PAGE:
Immediate results: How we generated £2.8 million for Clarks with our first experiment alone
Clarks had been running experiments of their own for a while, but after some brilliant initial wins, they’d hit a plateau. We were brought on to support their internal team in delivering a high-impact experimentation program, and with our first experiment, we increased annual revenue by £2.8m.
Founded in 1825, Clarks is a business that knows how to adapt to the times.
When we first started working with them, they’d been running their own internal experimentation program for a while. The program had performed well, demonstrating the value of CRO internally, but after some brilliant initial wins, it had hit a plateau.
That’s where we came in:
Clarks believed they’d already explored most of the opportunities for conversion rate optimization on their website. However, as an organization built on adaptation and continual improvement, they felt it might be worth getting an external perspective.
We were hired and tasked with developing a range of innovative experiment concepts to help jump-start Clarks’ internal program and support them in once again driving ROI through CRO and experimentation.
Demonstrating value through fast results
Prior to working with Clarks, we’d already collaborated with a number of other ecommerce brands to help build and run effective experimentation programs. As a consequence, we had access to a huge database of past experiment results that we were able to draw upon to guide our first steps with Clarks.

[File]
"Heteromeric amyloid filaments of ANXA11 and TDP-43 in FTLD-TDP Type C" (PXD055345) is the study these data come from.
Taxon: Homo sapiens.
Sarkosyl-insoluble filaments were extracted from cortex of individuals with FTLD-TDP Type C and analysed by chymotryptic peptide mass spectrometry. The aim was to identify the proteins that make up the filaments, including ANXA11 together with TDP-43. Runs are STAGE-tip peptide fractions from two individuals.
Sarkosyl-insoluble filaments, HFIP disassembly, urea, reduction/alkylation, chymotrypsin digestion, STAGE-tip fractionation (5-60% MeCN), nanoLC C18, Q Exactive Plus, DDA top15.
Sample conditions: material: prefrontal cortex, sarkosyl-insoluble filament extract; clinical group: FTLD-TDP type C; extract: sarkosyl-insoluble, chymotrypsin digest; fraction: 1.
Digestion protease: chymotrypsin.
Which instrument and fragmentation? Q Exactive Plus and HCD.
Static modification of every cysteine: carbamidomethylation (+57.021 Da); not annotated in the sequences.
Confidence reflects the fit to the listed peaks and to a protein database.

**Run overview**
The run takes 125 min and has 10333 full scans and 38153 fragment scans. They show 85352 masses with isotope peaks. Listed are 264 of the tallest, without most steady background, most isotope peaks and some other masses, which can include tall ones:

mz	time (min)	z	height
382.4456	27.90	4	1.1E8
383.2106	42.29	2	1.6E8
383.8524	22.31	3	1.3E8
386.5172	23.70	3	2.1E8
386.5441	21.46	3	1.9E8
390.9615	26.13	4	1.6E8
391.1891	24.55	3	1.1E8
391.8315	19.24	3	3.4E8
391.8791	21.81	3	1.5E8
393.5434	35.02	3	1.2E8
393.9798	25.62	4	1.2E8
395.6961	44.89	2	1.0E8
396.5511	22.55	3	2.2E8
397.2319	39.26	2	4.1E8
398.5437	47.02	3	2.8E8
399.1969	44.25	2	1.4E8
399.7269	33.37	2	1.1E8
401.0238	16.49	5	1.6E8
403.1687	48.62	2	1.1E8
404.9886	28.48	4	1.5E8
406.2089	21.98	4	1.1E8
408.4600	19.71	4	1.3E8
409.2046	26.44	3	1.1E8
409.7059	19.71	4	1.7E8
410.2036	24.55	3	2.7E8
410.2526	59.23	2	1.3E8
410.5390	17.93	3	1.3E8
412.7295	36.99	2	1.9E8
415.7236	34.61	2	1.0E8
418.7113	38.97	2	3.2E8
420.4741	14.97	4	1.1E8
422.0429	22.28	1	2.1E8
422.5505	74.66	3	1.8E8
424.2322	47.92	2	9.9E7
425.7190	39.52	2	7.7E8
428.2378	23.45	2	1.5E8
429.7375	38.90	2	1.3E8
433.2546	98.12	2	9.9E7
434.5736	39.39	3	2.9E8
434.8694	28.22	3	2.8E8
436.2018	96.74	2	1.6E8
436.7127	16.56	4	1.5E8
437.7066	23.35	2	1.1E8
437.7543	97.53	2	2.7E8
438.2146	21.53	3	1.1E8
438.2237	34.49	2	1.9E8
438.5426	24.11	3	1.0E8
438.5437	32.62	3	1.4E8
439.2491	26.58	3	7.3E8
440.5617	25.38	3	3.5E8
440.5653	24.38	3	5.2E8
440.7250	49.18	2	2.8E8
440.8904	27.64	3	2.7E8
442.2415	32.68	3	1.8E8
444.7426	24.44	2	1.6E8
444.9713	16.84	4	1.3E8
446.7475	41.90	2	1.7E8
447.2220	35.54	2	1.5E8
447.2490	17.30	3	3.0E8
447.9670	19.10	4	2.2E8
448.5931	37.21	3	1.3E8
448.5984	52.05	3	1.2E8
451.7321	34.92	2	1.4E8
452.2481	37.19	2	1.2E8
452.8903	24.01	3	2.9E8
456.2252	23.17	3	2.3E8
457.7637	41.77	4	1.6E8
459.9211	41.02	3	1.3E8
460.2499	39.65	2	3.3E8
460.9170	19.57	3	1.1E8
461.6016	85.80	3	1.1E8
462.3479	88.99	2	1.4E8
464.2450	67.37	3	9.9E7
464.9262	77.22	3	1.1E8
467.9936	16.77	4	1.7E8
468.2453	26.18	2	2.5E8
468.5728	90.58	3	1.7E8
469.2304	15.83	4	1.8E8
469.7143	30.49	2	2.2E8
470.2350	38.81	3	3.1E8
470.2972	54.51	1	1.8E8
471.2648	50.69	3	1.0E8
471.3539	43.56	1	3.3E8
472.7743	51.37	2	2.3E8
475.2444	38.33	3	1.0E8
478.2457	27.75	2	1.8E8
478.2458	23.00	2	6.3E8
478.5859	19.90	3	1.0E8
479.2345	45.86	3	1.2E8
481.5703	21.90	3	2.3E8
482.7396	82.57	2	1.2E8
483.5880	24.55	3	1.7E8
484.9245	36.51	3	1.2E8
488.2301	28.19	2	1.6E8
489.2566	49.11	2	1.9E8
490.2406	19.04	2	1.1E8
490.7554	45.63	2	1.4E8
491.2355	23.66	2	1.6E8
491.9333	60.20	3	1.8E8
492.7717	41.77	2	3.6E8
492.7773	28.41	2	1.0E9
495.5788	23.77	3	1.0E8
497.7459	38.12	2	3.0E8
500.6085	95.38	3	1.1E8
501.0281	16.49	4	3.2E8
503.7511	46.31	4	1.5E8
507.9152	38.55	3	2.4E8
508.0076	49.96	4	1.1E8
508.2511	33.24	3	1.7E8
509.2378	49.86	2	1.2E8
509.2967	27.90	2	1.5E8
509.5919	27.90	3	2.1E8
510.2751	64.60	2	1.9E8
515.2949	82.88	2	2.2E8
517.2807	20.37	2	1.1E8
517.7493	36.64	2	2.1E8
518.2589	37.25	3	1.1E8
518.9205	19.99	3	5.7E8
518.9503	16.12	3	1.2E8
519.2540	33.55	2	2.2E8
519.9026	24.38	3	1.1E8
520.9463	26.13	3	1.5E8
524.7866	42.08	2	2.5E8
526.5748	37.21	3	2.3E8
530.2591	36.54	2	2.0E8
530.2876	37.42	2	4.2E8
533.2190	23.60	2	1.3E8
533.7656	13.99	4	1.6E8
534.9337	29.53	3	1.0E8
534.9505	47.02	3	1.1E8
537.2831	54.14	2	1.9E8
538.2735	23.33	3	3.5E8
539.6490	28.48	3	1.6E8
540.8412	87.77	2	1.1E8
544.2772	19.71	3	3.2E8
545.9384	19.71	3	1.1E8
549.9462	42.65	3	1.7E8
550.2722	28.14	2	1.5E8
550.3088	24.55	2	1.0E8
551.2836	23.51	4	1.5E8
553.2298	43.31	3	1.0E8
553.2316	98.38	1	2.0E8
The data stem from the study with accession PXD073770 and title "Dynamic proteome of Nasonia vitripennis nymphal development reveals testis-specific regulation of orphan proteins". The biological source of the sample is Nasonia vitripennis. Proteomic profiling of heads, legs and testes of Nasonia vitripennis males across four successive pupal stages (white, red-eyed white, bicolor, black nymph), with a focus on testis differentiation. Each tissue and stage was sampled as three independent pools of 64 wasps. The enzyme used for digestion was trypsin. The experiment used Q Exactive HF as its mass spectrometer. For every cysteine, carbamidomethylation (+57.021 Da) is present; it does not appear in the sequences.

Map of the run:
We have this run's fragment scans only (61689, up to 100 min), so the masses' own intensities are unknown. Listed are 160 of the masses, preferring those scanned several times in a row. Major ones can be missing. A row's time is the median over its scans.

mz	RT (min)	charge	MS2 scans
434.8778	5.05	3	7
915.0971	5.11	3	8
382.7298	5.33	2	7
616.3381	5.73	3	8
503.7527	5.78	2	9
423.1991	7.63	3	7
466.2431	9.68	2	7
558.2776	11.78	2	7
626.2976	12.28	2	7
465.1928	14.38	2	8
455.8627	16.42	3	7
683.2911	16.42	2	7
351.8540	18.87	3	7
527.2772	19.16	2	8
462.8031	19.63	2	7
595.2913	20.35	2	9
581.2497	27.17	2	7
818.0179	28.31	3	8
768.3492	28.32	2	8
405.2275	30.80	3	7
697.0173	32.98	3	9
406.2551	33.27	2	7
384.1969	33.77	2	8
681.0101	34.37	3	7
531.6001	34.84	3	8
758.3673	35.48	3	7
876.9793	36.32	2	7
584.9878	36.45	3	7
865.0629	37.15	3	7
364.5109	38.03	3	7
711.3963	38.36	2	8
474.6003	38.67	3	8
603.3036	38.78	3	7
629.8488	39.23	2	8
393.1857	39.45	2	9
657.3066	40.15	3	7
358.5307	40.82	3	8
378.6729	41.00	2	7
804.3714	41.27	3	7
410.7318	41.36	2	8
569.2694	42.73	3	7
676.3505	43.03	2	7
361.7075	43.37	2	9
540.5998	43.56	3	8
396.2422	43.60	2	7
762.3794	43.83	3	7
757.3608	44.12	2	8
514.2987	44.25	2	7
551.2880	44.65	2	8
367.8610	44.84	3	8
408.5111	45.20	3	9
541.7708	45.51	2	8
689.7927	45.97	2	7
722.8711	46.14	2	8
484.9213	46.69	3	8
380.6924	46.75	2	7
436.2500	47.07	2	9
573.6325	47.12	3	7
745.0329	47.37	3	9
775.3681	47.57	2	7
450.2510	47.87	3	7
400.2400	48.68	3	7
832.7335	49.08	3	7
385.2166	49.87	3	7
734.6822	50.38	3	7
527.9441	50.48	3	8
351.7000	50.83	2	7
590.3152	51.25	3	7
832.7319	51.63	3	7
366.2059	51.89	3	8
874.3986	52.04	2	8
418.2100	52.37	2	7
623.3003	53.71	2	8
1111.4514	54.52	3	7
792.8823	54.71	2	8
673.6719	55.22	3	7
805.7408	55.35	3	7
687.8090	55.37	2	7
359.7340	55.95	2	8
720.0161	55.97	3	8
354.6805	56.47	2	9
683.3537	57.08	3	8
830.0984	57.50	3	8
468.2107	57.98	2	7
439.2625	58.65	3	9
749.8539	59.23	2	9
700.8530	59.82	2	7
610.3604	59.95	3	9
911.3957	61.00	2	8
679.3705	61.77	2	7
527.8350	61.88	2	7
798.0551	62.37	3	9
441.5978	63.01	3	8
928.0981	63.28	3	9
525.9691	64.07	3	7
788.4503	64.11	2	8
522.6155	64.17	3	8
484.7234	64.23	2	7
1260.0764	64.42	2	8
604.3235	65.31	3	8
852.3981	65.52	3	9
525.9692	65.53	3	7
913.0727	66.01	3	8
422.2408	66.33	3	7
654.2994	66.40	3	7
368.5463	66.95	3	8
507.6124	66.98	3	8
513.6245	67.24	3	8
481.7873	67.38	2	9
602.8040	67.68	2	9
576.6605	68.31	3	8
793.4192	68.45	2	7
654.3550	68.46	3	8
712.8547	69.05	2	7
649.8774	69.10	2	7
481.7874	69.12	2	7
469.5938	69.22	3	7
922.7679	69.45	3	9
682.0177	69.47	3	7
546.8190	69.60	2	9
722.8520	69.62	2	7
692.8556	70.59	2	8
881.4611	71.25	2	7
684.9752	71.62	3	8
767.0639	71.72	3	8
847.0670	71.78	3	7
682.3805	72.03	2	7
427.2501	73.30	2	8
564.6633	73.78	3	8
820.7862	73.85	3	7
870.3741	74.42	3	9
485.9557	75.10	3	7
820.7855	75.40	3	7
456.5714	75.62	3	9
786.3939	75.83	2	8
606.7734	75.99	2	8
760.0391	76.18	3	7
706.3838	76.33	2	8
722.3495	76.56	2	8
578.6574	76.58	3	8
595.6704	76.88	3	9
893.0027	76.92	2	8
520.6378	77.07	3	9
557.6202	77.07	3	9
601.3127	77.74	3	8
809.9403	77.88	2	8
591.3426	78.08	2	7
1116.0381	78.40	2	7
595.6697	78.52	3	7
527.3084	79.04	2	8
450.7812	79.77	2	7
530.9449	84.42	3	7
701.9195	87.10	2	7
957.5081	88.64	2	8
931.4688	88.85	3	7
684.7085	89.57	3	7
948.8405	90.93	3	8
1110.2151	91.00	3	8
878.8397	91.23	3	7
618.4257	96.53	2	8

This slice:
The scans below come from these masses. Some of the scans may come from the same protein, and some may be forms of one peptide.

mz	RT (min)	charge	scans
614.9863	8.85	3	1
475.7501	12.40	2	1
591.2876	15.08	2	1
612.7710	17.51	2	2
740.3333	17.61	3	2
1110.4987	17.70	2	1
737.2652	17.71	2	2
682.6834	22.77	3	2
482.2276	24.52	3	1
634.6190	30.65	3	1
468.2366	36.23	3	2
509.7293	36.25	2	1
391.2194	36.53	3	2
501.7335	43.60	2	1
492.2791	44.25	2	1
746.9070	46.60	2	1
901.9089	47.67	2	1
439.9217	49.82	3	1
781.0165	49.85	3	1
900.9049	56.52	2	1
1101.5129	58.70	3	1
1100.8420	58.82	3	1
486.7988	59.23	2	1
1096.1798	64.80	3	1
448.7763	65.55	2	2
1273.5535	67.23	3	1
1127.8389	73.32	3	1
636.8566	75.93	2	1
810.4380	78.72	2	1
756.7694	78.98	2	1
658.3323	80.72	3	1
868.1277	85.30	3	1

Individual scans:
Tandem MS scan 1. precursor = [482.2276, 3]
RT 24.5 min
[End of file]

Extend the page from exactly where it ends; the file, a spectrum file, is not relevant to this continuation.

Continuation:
From this database, we knew that making changes to ‘product delivery’ options had been an effective way of influencing user behavior for some of our previous fashion and ecommerce clients. We therefore looked at ways that we could leverage this insight to drive results for Clarks.
As it turns out, Clarks have a very appealing free delivery policy for all orders over £50, but when we performed our user research, we found that many of their users were unaware of it.
Given that 77% of men’s and women’s shoes cost more than £50, we hypothesized that by bringing awareness to this free delivery policy, we would be able to positively impact the number of completed orders – our primary KPI.
In order to test this, we built a variation product and delivery page that included highlighted delivery information. We then ran these variation pages against the original versions in an A/B test.
As mentioned, Clarks had already invested a good deal of time and effort into experimentation, so the opportunities for achieving a conversion rate uplift were perceived as being scarce.
However, by combining insights from our experiment database with learnings from our user research, we were confident that the changes we made would move the needle.
The variation pages performed significantly better than the original pages, generating a conversion uplift of 2.6%.
This may sound like a modest increase relative to some of our other client success stories, but given the amount of traffic that goes through these pages, we calculated that this small conversion rate increase would amount to £2.8 million in additional revenue each year.
What’s more, having generated this huge increase with only one experiment, we’d begun to demonstrate the synergies that arise when in-house and agency experimentation teams work together to drive results.
In additional revenue with our first experiment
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